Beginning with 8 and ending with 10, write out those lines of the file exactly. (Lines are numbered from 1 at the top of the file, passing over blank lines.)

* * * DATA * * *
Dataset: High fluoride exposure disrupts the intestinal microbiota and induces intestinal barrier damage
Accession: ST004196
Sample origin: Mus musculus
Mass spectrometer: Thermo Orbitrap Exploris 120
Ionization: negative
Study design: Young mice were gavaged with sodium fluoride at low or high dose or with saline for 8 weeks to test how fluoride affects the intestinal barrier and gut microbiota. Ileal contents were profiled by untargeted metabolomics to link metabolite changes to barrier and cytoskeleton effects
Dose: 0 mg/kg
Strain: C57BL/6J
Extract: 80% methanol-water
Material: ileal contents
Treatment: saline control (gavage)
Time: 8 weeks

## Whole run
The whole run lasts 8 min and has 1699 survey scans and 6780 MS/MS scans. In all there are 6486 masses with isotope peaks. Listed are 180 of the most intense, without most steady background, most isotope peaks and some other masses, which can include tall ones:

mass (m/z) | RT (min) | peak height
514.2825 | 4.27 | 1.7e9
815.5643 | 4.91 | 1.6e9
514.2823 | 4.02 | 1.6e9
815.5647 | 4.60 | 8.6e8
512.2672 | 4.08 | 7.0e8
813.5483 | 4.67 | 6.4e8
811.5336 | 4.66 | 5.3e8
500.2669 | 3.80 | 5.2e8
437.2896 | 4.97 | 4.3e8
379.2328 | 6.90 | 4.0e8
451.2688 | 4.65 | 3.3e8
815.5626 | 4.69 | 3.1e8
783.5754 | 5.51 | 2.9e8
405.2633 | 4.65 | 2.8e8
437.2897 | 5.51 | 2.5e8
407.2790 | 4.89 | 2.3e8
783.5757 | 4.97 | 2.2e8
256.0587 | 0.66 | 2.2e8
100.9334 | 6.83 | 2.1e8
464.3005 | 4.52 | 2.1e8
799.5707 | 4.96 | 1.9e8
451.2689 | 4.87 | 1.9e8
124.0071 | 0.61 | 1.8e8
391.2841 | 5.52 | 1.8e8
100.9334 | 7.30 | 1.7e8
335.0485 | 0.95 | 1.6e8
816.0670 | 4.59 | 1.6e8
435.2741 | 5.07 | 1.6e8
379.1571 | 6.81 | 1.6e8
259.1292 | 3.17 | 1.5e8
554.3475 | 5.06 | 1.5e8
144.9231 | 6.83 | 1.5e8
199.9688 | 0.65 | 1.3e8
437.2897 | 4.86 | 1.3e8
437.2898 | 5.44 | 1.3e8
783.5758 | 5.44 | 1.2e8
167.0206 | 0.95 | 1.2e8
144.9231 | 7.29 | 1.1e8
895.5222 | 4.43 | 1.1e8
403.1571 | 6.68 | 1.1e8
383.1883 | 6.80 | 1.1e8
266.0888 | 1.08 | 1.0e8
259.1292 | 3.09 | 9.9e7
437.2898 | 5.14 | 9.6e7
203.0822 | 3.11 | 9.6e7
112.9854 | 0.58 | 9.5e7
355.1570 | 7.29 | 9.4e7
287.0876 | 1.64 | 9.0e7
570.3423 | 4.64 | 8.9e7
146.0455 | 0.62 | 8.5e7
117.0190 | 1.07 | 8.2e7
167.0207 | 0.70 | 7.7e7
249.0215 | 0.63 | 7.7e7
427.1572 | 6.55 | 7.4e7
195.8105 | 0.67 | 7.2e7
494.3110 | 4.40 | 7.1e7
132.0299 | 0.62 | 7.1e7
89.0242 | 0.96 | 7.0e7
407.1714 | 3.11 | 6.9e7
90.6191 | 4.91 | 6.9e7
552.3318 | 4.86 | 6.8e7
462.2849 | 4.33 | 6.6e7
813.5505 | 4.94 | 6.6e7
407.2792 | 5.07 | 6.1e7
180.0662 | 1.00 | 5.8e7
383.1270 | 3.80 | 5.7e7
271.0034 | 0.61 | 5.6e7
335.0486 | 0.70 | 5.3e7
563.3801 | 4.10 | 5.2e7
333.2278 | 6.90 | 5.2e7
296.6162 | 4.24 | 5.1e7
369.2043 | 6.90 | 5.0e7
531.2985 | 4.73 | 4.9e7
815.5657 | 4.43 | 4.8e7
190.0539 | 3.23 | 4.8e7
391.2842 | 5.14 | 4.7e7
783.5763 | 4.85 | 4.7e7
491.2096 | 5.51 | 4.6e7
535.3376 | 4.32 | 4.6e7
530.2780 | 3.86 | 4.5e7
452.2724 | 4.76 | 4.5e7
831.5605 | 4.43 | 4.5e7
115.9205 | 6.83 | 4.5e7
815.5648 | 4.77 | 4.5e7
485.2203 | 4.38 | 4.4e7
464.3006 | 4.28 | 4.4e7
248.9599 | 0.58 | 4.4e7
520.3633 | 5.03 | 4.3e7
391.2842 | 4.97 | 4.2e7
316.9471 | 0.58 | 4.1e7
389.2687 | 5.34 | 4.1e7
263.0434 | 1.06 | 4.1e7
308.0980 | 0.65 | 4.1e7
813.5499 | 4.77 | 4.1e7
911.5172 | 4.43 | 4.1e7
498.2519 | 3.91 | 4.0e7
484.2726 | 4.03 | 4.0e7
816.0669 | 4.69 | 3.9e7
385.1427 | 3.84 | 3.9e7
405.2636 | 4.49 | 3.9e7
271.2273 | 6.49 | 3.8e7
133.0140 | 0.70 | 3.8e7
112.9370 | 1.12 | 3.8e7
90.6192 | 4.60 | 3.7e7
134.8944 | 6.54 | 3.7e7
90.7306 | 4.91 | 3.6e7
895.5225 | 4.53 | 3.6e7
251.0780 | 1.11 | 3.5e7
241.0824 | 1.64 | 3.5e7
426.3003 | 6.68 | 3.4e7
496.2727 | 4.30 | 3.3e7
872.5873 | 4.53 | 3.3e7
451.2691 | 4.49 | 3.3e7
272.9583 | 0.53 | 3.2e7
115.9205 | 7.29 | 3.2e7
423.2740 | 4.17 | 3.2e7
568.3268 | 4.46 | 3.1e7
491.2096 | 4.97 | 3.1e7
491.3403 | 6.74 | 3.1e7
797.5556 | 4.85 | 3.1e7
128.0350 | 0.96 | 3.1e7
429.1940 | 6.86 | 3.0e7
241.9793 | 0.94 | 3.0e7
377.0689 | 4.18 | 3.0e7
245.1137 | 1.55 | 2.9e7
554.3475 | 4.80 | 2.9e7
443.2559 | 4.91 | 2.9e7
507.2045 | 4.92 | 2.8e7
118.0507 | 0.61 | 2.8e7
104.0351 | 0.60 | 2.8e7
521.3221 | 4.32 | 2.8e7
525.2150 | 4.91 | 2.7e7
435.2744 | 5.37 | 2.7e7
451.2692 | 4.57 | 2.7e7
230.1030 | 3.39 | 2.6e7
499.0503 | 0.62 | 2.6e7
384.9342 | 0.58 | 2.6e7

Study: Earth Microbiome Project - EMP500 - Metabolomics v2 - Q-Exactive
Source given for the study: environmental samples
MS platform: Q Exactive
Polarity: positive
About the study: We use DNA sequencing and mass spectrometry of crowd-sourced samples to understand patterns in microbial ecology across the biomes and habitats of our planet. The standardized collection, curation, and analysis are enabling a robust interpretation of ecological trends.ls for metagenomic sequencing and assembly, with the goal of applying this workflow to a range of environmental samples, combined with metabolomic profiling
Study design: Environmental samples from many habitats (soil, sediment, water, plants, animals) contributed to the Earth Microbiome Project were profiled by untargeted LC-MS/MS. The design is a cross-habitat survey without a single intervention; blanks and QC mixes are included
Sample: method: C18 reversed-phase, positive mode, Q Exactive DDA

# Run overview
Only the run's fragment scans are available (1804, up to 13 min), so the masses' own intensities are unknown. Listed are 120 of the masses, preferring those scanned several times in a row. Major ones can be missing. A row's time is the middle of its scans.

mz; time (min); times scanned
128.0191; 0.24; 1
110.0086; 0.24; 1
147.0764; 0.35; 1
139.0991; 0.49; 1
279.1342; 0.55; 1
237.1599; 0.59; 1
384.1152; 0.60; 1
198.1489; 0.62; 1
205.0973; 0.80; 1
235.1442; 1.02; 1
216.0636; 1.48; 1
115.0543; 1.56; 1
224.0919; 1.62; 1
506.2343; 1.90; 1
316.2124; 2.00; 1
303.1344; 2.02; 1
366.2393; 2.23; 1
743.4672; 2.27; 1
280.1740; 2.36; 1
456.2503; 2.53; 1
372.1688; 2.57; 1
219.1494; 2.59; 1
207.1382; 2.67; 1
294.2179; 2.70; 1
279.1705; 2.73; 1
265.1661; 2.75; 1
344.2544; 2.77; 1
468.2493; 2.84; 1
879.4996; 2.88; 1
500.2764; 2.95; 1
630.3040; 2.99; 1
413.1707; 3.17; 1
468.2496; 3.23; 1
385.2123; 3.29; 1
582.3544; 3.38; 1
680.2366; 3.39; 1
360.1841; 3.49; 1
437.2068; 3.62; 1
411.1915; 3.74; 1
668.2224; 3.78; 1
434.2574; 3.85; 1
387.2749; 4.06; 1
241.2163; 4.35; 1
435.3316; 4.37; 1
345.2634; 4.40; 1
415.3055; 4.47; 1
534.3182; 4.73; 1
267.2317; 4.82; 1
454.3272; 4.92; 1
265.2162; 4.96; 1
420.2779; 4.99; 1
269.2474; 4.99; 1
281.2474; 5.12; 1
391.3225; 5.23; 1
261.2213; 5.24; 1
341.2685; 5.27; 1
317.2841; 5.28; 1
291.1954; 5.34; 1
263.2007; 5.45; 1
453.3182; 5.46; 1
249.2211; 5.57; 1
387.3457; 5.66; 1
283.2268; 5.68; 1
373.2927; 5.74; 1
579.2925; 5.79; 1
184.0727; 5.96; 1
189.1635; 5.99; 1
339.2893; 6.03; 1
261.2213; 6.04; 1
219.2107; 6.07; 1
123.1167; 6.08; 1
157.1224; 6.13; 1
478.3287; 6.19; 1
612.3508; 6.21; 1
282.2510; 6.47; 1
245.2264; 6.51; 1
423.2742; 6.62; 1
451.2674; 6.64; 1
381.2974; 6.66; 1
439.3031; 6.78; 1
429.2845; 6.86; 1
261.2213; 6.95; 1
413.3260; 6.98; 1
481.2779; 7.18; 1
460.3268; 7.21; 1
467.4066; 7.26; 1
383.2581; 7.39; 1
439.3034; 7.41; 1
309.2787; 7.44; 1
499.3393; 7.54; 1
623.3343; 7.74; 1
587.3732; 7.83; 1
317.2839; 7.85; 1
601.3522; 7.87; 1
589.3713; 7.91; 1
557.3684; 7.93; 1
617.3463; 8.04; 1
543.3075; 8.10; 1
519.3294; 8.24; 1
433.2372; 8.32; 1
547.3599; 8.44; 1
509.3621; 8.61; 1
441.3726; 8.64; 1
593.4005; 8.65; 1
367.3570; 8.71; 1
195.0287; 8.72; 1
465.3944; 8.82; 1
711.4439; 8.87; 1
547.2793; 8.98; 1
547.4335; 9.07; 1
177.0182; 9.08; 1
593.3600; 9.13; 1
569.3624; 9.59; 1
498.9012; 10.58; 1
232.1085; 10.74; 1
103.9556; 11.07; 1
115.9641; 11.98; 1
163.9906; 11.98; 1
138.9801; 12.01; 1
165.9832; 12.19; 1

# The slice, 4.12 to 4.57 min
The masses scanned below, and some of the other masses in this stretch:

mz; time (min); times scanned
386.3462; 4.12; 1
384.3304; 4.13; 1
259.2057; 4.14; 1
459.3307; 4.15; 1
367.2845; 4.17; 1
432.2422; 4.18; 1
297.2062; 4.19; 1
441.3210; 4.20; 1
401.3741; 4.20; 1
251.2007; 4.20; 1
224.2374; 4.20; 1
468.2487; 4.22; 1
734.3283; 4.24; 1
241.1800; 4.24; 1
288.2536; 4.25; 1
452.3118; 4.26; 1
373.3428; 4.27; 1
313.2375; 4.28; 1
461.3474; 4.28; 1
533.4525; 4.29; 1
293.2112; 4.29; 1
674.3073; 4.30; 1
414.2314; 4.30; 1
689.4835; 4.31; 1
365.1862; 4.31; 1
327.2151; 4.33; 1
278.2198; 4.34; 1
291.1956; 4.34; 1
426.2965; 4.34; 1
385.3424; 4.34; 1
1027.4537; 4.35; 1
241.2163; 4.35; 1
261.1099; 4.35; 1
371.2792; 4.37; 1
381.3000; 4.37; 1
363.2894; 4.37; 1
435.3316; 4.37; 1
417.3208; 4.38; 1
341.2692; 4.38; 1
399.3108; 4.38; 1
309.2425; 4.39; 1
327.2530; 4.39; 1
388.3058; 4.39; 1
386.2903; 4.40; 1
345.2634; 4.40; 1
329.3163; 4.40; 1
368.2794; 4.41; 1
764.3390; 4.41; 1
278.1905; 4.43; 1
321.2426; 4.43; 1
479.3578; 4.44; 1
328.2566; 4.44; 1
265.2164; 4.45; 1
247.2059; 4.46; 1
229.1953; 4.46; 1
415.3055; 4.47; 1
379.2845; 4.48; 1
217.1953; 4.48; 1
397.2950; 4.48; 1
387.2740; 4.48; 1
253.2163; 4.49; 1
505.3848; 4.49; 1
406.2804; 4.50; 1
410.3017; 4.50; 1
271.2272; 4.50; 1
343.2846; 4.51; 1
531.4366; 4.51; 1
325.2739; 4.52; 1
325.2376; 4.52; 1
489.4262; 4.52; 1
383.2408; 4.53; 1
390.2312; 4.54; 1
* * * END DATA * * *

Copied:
Strain: C57BL/6J
Extract: 80% methanol-water
Material: ileal contents